For more information and to apply, see https://lnkd.in/feAMcMe
Ms Choi is seeking participants in Melbourne to be interviewed for her research. The interviews will be kept confidential, and the identity of the participants and their firms/organisations will be kept anonymous. It is anticipated that the interview will take approximately 1 hour.
The participant criteria are as follows:
- Working in the legal profession
- 'Emerging leader' such as Senior Associate or Senior Legal Counsel
- 'Senior leader' such as Partner, Barrister, Judge or Head of Legal Counsel
- Has an Asian cultural background (this includes Central Asia, such as Indian or Sri Lankan). They can either be a 1st generation migrant or born in Australia (2nd and subsequent generation).
The AALA would encourage members who meet the criteria to participate in the research. Studies such as this one play an important role in advancing cultural diversity in the profession.
For more information and to express your interest in participating, please click here.
The AALA's inaugural William Ah Ket Scholarship was featured on ABC Radio's AM program.
The report features comments from:
Click here to listen to the excerpt.
A solicitor in a Victorian government agency is the first winner of the William Ah Ket Scholarship, a $5,000 prize named after the first barrister of Chinese heritage in Australia.
K. Abraham Thomas has won the scholarship for his paper Affirmative Action in Piercing the Bamboo Ceiling within the Australian Legal Profession.
Mr. Abraham's paper considers the ‘bamboo ceiling’ in the legal profession and whether affirmative action is an adequate means to alleviate any inequalities, ultimately concluding that it would be preferable to harness ‘The Medici Effect’ (developed by Frans Johansson in his 2006 book of the same name) to ensure diversity of thought.
Mr. Abraham, who is of Indian heritage, was admitted in 2015 and is ‘passionate about law and its interaction with society’.
The winner was announced tonight at a ceremony in Melbourne.
The judging panel for this year’s scholarship was:
Chief Justice Martin said each of the essays on the shortlist were very interesting.
‘Each was very thorough and reflected a great deal of research and thought. In my view, each would have been a worthy winner of the scholarship.’
The William Ah Ket Scholarship is an initiative by the Asian Australian Lawyers Association (AALA) designed to highlight the contribution of William Ah Ket and to encourage debate about issues related to equality, diversity and the law.
The scholarship is sponsored by Maddocks, the law firm where William completed his articles in 1903.
William joined the Victorian Bar in 1904, becoming the first Chinese barrister to practise in Melbourne
AALA vice president William Lye, OAM congratulated Abraham on winning the $5,000 scholarship.
‘The quality of entries this year was outstanding, but it was Abraham’s paper that stood out,’ he said.
‘This year was the inaugural year for the William Ah Ket Scholarship and our aim is for this to grow into a prestigious legal scholarship.’
For further information, contact Maddocks Communications Manager Jason Silverii on 03 9258 3509 or at Jason.email@example.com.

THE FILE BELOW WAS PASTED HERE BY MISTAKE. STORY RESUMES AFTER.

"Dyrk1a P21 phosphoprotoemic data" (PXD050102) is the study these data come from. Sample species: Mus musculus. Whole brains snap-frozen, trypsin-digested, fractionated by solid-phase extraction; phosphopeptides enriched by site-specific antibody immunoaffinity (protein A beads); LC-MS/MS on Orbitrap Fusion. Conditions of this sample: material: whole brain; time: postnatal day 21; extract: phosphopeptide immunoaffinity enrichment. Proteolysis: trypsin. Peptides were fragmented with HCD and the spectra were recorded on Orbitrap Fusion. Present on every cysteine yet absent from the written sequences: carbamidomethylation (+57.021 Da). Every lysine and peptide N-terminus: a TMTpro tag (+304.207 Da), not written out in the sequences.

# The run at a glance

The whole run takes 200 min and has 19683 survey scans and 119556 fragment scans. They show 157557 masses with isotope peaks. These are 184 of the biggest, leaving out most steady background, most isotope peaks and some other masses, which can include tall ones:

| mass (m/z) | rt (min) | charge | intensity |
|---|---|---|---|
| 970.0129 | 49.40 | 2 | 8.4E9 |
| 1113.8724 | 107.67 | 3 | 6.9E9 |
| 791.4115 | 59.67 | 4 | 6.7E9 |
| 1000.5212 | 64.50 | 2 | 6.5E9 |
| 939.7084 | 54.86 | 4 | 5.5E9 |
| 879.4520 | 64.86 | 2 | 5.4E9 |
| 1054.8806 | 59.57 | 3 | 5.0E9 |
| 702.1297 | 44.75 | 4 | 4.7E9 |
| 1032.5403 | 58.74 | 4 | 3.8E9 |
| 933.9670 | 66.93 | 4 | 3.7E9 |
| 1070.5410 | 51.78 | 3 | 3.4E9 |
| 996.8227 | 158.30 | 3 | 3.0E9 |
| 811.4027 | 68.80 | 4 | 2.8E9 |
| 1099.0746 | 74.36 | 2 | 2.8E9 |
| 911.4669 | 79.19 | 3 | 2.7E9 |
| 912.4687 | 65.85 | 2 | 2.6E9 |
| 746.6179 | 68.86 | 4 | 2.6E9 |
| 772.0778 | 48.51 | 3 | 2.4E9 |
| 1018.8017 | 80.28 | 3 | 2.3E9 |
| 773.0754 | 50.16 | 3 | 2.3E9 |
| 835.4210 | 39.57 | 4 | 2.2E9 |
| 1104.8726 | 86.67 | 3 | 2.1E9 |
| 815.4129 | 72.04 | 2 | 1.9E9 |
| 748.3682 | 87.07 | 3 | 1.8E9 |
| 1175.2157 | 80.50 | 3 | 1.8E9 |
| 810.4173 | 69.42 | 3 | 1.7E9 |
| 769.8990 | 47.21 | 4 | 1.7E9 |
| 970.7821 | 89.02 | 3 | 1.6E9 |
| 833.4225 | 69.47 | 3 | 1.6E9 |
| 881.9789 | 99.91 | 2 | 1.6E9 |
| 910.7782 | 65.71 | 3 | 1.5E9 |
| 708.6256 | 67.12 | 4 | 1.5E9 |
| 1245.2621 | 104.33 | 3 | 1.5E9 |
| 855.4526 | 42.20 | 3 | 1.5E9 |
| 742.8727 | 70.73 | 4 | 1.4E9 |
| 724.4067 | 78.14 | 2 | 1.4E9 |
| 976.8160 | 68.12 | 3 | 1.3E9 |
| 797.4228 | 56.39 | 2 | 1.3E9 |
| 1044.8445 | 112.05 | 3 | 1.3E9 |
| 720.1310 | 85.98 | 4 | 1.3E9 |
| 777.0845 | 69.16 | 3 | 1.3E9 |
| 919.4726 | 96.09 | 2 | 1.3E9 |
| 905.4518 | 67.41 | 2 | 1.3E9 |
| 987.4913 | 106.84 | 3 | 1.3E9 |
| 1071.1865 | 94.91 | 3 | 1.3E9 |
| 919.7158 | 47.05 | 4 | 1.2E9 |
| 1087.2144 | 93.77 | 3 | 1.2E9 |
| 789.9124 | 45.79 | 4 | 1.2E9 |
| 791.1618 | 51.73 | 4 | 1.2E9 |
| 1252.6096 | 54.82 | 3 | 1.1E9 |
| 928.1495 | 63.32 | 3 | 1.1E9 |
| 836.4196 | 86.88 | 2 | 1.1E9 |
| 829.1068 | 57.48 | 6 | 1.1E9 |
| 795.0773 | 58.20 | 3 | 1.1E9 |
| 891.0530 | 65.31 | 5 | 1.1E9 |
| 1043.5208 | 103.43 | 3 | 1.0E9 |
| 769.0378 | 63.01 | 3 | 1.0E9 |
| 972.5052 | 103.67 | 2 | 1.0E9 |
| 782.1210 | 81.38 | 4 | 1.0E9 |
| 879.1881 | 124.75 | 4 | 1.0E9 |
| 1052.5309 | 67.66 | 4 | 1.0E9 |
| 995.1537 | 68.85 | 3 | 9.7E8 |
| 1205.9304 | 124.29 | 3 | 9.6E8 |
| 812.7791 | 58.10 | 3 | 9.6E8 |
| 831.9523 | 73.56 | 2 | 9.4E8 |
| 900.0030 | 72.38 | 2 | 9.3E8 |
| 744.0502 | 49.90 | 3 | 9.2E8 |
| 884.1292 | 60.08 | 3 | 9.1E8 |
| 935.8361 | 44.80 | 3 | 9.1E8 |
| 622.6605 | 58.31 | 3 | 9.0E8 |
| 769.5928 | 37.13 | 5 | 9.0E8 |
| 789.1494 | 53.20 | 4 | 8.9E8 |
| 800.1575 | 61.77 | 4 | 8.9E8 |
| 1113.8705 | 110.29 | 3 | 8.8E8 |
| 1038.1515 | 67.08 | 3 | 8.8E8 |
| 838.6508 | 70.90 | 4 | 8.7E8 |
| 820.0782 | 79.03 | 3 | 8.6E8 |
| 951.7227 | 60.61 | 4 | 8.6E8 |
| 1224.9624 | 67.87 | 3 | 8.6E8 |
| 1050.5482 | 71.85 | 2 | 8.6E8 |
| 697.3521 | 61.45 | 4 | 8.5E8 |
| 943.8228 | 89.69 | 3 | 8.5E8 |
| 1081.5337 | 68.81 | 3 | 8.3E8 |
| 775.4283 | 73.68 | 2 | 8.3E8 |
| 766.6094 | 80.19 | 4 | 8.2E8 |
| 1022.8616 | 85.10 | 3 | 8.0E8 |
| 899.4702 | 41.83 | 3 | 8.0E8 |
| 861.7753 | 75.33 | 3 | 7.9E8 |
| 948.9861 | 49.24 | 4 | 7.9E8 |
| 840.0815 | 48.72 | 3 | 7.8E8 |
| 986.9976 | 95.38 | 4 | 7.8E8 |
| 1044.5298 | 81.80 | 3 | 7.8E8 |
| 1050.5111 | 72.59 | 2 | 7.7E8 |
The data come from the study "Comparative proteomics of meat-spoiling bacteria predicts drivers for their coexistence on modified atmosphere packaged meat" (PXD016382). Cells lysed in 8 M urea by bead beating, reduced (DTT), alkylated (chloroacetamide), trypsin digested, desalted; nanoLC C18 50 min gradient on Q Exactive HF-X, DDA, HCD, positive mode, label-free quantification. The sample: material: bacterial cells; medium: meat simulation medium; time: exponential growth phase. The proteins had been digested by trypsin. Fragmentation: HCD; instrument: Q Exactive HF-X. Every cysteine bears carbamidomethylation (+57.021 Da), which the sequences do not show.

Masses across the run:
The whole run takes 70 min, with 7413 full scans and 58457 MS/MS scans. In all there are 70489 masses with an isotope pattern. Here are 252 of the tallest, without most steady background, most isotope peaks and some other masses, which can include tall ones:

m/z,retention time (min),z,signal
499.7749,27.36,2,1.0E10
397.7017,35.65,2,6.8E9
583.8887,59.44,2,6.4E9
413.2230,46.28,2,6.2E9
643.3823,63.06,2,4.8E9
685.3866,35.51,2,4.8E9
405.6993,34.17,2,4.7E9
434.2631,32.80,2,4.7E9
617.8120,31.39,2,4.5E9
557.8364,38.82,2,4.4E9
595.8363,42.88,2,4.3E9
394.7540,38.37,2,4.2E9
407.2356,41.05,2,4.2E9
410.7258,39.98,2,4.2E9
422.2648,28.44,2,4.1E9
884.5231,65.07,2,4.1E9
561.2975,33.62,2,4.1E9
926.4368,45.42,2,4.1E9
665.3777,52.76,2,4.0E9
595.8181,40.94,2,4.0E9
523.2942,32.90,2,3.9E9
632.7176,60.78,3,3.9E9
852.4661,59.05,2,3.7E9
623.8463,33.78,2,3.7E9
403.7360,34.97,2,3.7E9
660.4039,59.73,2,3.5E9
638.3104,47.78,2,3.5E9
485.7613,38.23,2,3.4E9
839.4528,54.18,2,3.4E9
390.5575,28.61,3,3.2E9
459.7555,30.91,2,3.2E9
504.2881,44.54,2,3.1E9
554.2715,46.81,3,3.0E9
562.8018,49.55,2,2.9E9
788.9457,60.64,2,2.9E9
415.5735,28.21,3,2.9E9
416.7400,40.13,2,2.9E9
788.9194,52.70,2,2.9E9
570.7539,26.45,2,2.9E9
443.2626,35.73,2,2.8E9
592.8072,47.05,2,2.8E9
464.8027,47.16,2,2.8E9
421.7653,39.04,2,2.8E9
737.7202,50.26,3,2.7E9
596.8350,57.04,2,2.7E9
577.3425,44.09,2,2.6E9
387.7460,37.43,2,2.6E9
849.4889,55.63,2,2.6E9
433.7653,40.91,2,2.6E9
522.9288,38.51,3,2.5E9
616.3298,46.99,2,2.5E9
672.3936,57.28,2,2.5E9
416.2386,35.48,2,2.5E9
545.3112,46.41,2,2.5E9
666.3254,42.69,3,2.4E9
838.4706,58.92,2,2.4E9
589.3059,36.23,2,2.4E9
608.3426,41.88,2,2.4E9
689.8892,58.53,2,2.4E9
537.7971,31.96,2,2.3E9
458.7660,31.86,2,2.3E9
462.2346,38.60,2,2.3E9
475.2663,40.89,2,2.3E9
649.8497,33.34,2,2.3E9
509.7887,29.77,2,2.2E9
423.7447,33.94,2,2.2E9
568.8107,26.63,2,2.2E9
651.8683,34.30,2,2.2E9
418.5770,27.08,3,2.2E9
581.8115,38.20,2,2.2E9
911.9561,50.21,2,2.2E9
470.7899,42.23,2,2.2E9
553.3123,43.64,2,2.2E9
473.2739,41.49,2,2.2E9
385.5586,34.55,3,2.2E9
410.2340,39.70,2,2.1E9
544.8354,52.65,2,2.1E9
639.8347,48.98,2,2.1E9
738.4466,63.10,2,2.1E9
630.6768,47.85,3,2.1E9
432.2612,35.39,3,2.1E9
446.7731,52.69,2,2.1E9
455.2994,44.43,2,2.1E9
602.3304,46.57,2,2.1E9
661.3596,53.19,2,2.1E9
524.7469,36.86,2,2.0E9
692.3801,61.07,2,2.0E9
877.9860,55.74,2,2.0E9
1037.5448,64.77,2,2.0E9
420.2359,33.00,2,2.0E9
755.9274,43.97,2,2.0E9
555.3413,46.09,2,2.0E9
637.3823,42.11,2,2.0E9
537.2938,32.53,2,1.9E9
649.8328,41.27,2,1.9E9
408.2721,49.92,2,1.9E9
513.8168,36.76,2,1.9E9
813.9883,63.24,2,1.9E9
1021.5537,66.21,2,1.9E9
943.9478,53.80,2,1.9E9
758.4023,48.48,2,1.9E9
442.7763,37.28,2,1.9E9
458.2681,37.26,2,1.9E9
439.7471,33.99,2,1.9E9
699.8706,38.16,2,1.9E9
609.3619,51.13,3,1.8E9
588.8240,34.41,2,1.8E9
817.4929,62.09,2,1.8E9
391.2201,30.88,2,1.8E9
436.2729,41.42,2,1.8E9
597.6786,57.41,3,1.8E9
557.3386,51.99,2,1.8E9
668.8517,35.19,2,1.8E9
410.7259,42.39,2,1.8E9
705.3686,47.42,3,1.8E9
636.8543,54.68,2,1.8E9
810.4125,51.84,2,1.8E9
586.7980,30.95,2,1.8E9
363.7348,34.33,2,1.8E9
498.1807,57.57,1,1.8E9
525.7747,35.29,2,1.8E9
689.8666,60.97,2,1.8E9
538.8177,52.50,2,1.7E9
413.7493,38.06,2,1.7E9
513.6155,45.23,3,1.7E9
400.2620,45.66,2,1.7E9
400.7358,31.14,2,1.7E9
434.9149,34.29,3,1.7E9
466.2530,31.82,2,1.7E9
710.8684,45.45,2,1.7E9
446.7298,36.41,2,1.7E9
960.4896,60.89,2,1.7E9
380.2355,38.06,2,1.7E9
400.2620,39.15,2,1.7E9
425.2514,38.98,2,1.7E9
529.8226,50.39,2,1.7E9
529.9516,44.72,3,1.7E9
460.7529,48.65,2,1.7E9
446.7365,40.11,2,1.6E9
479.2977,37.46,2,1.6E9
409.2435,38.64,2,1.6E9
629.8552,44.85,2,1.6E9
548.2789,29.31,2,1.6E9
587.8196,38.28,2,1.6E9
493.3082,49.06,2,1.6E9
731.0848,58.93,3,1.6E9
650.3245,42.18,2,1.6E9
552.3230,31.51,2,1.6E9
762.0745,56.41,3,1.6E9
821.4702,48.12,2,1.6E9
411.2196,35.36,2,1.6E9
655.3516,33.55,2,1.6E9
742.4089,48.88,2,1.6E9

As many of you would know, voting for the Law Institute of Victoria elections are now open. Two of our members, Molina Asthana and and Sam Pandya, are seeking election this year.
If you are an LIV member, we encourage you to support diversity in the LIV council and consider voting for our members. A brief introduction to each candidate is below.
Our National Executive Committee member Molina Asthana is standing for the LIV Council elections. She is currently serving (since January 2017) on the Council on a casual vacancy and has been working on many of these issues including better services for members by LIV, preventing increased cost of practicing certificates, creating a link between the Australian and Asian legal sectors, better access for Australian lawyers overseas and vice versa, and creating greater diversity in the legal fraternity.
Molina is a practitioner having significant experience in two legal jurisdictions, having practiced in India for 7 years and over 11 years in Australia. She also has both significant private sector and Government law practice experience.
Sam has been an LIV Councillor for the last 3 years and is seeking re-election for the Council for another 3-year term.
Sam is an AALA member and a lawyer of Indian heritage. Sam represents a growing segment of the increasingly diverse LIV membership, the legal profession and the community as a whole.
Sam has a strong passion for and commitment to Diversity and Inclusion within the legal profession in Victoria and nationally. He is Chair of the LIV’s Diversity Taskforce and work very closely to support and promote gender, cultural and LGBTI diversity initiatives, associations and from a policy perspective.
Sam has this year been appointed to the Law Council of Australia’s Equal Opportunity Committee and is currently working with the LCA on an initiative to collect ethnic and cultural diversity data on a national level, to build on the work the AALA has undertaken in this space.